Politics & Government

Why Trump’s rollback of Obama rules won’t do much for coal country

President Donald Trump, flanked by Senate Majority Leader Mitch McConnell, R-Ky., and House Speaker Paul Ryan, R-Wis., March 1, 2017, in the Roosevelt Room of the White House in Washington.
President Donald Trump, flanked by Senate Majority Leader Mitch McConnell, R-Ky., and House Speaker Paul Ryan, R-Wis., March 1, 2017, in the Roosevelt Room of the White House in Washington. AP

President Donald Trump campaigned on putting coal miners back to work, and on Tuesday, he gave the impression he was delivering. But he wasn’t.

Trump rolled back Obama administration regulations considered detrimental to the industry. But the president’s actions will bring minimal benefit to the coal-producing regions that helped him win the White House, according to the government’s own projections.

At best, according to government data, coal production will increase by about 5 million tons a year by 2040 out of 800 million tons overall under Trump’s order.

Not all coal-producing regions will see an increase. Western and Appalachian coal are still forecast to decline. Only Illinois Basin coal will increase over time.

On Tuesday, Trump went to the Environmental Protection Agency to announce a rollback of the Clean Power Plan, President Barack Obama’s signature effort to fight climate change by cutting carbon dioxide emissions from power plants.

Obama’s plan relied in large part on closing plants that burned coal.

“You know what this says?” Trump asked a group of coal miners who appeared with him at the EPA Tuesday when he signed the orders overturning the Obama policies. “It says you are going back to work.”

However, power companies were already moving away from coal and toward cleaner energy sources because of ongoing economic trends. Cheap natural gas produced by hydraulic fracturing has displaced numerous coal-fired power plants. Mechanized mining has been reducing coal employment for decades.

“Unless he does something about natural gas or technological change, it’s really not going to reverse the change we’ve seen,” said Ken Troske, an economics professor at the University of Kentucky. “If anything, these actions will slow the decline.”

Tyler White, president of the Kentucky Coal Association, said he couldn’t predict how many jobs Trump’s executive order would create, “but I can tell you that it definitely will help stop the bleeding.”

On Tuesday, White House officials and Republican leaders said Trump’s actions would revive struggling regions from Wyoming to Appalachia.

“The miners and owners are very bullish on this,” White House spokesman Sean Spicer said Tuesday.

“Today’s executive order is good news for coal communities,” Senate Majority Leader Mitch McConnell of Kentucky, said on the Senate floor Tuesday.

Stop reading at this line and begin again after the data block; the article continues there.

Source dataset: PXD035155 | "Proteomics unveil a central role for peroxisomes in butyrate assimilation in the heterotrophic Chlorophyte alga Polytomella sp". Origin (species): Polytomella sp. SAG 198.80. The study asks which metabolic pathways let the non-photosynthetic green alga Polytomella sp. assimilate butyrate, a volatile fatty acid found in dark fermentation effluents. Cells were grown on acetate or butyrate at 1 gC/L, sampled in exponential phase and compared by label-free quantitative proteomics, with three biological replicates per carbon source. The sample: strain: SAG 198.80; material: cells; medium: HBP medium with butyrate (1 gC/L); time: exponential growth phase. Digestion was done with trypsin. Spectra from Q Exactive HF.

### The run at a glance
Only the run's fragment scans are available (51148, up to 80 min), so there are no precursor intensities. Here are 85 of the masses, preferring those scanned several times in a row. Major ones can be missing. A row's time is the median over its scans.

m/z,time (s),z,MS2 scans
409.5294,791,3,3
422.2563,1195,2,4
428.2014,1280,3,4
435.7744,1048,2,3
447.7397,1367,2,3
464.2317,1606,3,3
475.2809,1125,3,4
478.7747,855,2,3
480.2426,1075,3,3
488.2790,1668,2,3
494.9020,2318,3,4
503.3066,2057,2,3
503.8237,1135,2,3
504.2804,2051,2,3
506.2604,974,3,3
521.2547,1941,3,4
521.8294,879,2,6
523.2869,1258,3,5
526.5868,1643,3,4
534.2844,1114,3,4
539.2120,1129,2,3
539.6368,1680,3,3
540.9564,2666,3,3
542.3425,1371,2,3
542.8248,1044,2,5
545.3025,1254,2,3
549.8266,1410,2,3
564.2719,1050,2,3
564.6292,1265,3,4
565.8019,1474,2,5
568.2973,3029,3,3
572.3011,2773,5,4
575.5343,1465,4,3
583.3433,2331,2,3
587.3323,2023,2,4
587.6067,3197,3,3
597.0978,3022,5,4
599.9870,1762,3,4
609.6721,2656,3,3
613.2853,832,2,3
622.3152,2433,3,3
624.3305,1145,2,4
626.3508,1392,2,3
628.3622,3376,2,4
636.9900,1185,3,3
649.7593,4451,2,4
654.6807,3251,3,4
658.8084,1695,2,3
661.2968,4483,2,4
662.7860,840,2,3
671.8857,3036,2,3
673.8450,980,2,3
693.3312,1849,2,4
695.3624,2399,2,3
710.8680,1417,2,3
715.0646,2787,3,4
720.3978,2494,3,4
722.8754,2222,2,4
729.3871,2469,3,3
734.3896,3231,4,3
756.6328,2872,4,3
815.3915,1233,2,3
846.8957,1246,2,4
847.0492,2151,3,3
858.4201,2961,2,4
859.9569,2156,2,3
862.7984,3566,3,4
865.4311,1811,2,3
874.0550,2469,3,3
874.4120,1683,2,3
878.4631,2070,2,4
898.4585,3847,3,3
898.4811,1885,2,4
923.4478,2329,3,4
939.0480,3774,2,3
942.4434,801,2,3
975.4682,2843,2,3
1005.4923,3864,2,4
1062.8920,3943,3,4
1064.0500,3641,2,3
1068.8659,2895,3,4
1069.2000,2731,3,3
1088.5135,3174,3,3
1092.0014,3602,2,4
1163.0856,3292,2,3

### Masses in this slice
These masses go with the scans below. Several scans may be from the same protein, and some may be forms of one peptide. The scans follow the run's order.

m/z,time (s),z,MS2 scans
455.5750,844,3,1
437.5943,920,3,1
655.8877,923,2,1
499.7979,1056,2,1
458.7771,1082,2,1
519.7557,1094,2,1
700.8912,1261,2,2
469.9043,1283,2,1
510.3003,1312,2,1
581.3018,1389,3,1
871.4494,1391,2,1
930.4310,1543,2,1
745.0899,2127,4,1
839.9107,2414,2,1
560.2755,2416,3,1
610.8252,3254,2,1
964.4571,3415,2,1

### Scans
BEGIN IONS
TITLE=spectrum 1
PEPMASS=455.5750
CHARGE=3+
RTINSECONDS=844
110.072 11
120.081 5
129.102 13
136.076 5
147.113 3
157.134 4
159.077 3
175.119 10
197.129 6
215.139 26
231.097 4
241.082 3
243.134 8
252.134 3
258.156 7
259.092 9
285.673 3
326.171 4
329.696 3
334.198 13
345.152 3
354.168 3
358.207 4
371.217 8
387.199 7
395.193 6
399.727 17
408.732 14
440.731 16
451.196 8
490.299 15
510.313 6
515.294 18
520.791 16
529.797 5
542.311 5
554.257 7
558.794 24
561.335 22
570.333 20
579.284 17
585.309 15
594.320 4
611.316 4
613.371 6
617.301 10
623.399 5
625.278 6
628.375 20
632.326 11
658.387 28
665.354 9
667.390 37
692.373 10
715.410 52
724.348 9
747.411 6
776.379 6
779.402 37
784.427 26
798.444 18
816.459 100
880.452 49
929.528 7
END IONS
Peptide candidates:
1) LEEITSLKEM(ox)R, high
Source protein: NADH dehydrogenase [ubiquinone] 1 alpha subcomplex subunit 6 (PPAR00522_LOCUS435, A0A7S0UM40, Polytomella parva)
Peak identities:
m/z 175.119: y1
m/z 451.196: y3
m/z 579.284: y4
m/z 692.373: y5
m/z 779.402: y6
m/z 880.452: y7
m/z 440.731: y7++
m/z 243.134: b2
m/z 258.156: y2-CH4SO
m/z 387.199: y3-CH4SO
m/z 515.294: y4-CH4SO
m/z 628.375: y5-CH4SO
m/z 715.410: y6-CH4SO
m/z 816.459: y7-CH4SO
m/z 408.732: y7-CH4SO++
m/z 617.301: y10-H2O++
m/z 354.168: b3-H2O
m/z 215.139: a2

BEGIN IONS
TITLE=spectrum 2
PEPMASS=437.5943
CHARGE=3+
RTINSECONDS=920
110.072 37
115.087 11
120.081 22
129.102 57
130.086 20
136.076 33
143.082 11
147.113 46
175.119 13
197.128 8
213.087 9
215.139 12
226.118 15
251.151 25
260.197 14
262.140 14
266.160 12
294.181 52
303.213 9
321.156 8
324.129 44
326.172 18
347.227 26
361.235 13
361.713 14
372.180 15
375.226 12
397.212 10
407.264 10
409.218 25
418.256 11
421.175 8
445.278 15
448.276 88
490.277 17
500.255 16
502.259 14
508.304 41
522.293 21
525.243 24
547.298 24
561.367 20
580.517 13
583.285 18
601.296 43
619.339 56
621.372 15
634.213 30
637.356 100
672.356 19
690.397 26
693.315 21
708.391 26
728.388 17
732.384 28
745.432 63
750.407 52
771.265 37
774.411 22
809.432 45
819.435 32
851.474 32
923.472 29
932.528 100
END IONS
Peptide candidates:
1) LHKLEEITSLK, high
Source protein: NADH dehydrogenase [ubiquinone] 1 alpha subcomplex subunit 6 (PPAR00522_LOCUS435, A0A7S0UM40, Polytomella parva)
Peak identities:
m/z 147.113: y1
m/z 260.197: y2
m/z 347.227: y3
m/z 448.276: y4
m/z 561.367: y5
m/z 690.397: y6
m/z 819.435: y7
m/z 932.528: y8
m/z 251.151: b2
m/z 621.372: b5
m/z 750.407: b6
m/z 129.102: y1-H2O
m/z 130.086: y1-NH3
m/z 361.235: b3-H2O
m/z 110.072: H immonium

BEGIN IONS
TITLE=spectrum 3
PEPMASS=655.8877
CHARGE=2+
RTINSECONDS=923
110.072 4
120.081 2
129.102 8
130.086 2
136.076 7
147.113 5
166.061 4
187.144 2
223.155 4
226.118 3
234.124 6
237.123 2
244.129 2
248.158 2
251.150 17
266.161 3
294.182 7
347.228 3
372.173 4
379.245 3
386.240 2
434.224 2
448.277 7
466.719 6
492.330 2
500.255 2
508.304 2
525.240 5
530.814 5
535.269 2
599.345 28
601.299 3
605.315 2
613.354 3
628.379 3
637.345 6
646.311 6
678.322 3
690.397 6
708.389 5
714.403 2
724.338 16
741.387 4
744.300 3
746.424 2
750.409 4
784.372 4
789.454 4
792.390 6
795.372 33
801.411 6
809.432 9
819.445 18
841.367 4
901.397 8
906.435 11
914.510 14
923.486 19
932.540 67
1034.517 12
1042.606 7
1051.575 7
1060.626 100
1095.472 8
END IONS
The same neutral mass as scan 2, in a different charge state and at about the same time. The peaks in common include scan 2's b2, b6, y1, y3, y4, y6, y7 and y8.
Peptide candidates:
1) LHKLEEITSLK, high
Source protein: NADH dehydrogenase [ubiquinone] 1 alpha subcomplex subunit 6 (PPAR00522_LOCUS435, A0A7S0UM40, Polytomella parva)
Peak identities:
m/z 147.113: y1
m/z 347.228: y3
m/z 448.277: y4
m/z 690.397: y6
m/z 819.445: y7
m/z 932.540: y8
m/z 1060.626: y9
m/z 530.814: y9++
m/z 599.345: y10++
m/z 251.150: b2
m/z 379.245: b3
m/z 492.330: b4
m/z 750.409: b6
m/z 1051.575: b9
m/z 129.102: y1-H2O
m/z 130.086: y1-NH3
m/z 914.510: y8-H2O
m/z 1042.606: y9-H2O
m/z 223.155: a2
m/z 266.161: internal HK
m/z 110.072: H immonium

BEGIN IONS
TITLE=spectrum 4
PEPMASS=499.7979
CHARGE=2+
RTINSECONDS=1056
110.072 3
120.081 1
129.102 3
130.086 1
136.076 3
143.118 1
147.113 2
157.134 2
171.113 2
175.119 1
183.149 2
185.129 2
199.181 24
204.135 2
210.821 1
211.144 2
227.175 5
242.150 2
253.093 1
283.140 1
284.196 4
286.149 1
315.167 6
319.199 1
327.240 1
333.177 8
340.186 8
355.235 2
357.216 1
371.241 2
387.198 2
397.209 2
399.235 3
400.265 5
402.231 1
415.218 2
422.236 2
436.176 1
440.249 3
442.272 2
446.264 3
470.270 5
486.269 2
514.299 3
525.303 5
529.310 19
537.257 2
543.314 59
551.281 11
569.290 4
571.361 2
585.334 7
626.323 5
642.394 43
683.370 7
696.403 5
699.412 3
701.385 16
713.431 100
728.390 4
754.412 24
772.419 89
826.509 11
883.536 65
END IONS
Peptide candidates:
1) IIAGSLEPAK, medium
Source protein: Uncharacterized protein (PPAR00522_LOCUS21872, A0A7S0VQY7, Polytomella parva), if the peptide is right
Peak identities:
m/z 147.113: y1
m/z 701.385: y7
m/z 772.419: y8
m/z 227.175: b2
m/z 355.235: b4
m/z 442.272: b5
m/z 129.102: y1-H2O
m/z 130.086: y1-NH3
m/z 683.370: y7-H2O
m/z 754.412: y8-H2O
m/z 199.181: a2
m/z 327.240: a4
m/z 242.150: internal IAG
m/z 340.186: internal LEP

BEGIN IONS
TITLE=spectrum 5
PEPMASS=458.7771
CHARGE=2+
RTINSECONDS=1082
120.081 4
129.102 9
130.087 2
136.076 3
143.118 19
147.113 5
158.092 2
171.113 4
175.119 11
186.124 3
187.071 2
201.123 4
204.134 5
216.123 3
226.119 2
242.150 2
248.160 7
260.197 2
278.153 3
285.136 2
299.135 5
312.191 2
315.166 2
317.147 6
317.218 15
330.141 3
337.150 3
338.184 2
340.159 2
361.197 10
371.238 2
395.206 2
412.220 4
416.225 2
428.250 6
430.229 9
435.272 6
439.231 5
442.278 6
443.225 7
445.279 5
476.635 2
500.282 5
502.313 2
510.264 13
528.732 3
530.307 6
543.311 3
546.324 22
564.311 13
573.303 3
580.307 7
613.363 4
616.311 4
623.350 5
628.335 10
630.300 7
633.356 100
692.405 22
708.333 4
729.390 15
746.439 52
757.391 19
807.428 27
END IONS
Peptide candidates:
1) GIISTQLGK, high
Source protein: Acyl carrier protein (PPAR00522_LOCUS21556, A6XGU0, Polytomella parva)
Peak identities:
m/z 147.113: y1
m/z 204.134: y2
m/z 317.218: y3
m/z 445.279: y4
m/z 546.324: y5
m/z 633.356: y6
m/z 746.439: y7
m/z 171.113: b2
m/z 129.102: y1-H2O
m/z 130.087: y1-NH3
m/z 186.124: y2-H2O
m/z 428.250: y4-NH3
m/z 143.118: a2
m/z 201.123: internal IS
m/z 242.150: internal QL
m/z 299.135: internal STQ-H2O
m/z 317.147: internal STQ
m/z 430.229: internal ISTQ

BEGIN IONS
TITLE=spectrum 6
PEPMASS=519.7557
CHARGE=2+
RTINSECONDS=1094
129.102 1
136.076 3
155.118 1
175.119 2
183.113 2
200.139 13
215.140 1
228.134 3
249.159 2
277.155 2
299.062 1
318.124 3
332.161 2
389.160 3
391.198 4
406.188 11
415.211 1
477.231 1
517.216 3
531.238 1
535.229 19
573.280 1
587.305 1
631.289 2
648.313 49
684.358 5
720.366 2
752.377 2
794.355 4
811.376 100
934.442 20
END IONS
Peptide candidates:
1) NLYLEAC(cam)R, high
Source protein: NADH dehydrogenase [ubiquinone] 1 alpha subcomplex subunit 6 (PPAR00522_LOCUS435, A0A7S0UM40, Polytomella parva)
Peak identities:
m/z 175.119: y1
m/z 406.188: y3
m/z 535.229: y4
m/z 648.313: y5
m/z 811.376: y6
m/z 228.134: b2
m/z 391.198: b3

“The ‘war on coal’ is over,” Vice President Mike Pence said at the EPA.

But even without the Obama-era regulations in place, the trend away from coal is likely to continue. Tom Sanzillo, director of finance for the Institute for Energy Economics and Financial Analysis, a group that supports a transition away from coal, said neither utility companies nor public service commissions were clamoring to build new coal plants.

“We don’t see any utility adding new coal to their rate base,” Sanzillo said.

The U.S. Energy Information Administration forecasts only a slight increase overall in coal production across the country through 2040 without the Clean Power Plan.

The agency projects that Appalachian and western coal would decline, and all of the increase would come from the Illinois basin, which includes parts of Illinois, Indiana and Kentucky. Those producers use mechanized mining practices that have reduced the industry’s employment from 250,000 to 75,000 in 40 years.

“Over time, the industry has been able to mine more coal with less workers,” Sanzillo said.

Trump also ended Tuesday a temporary moratorium on new leases for coal mining on federal lands his predecessor instituted last year.

The leasing moratorium primarily affected coal production in Wyoming and Montana. Ending it will do nothing to help increase production in regions like southern Illinois or eastern Kentucky.

At best, Troske said that coal-fired power plants that would have closed in five years under the Clean Power Plan will now close in 10. And when they do, either natural gas or renewables will replace the coal they used.

Another action Trump took Tuesday may actually accelerate the shift. He promised to make it easier to drill for coal’s biggest competitor, natural gas.

“Helping natural gas would just put more pressure on coal,” Troske said.

States, meanwhile, have been aggressive at developing renewable energy.

Reliably Republican strongholds such as Texas, Oklahoma and Kansas generate an increasing amount of electricity from wind. The cost of wind and solar energy has come down, due in part to government subsidies.

The Democratic strongholds of California and New York said Tuesday that they’d continue to meet even more aggressive targets than what Obama proposed.

“With or without Washington, we will work with our partners throughout the world to aggressively fight climate change and protect our future,” Govs. Jerry Brown of California and Andrew Cuomo of New York said in a statement.

With Trump’s actions, total U.S. coal production will stabilize at around 800 million tons a year, down from nearly 1.2 billion tons in 2008, according to government data.

Appalachian coal would still decline by 50 million tons a year, however, and western coal by 31 million tons. The Illinois Basin would make up for the decline with an increase of 86 million tons a year.

Appalachian states, including Kentucky, West Virginia and Pennsylvania, employ more miners than any other region and have felt the impact of coal’s decline more sharply.

Curtis Tate: 202-383-6018, @tatecurtis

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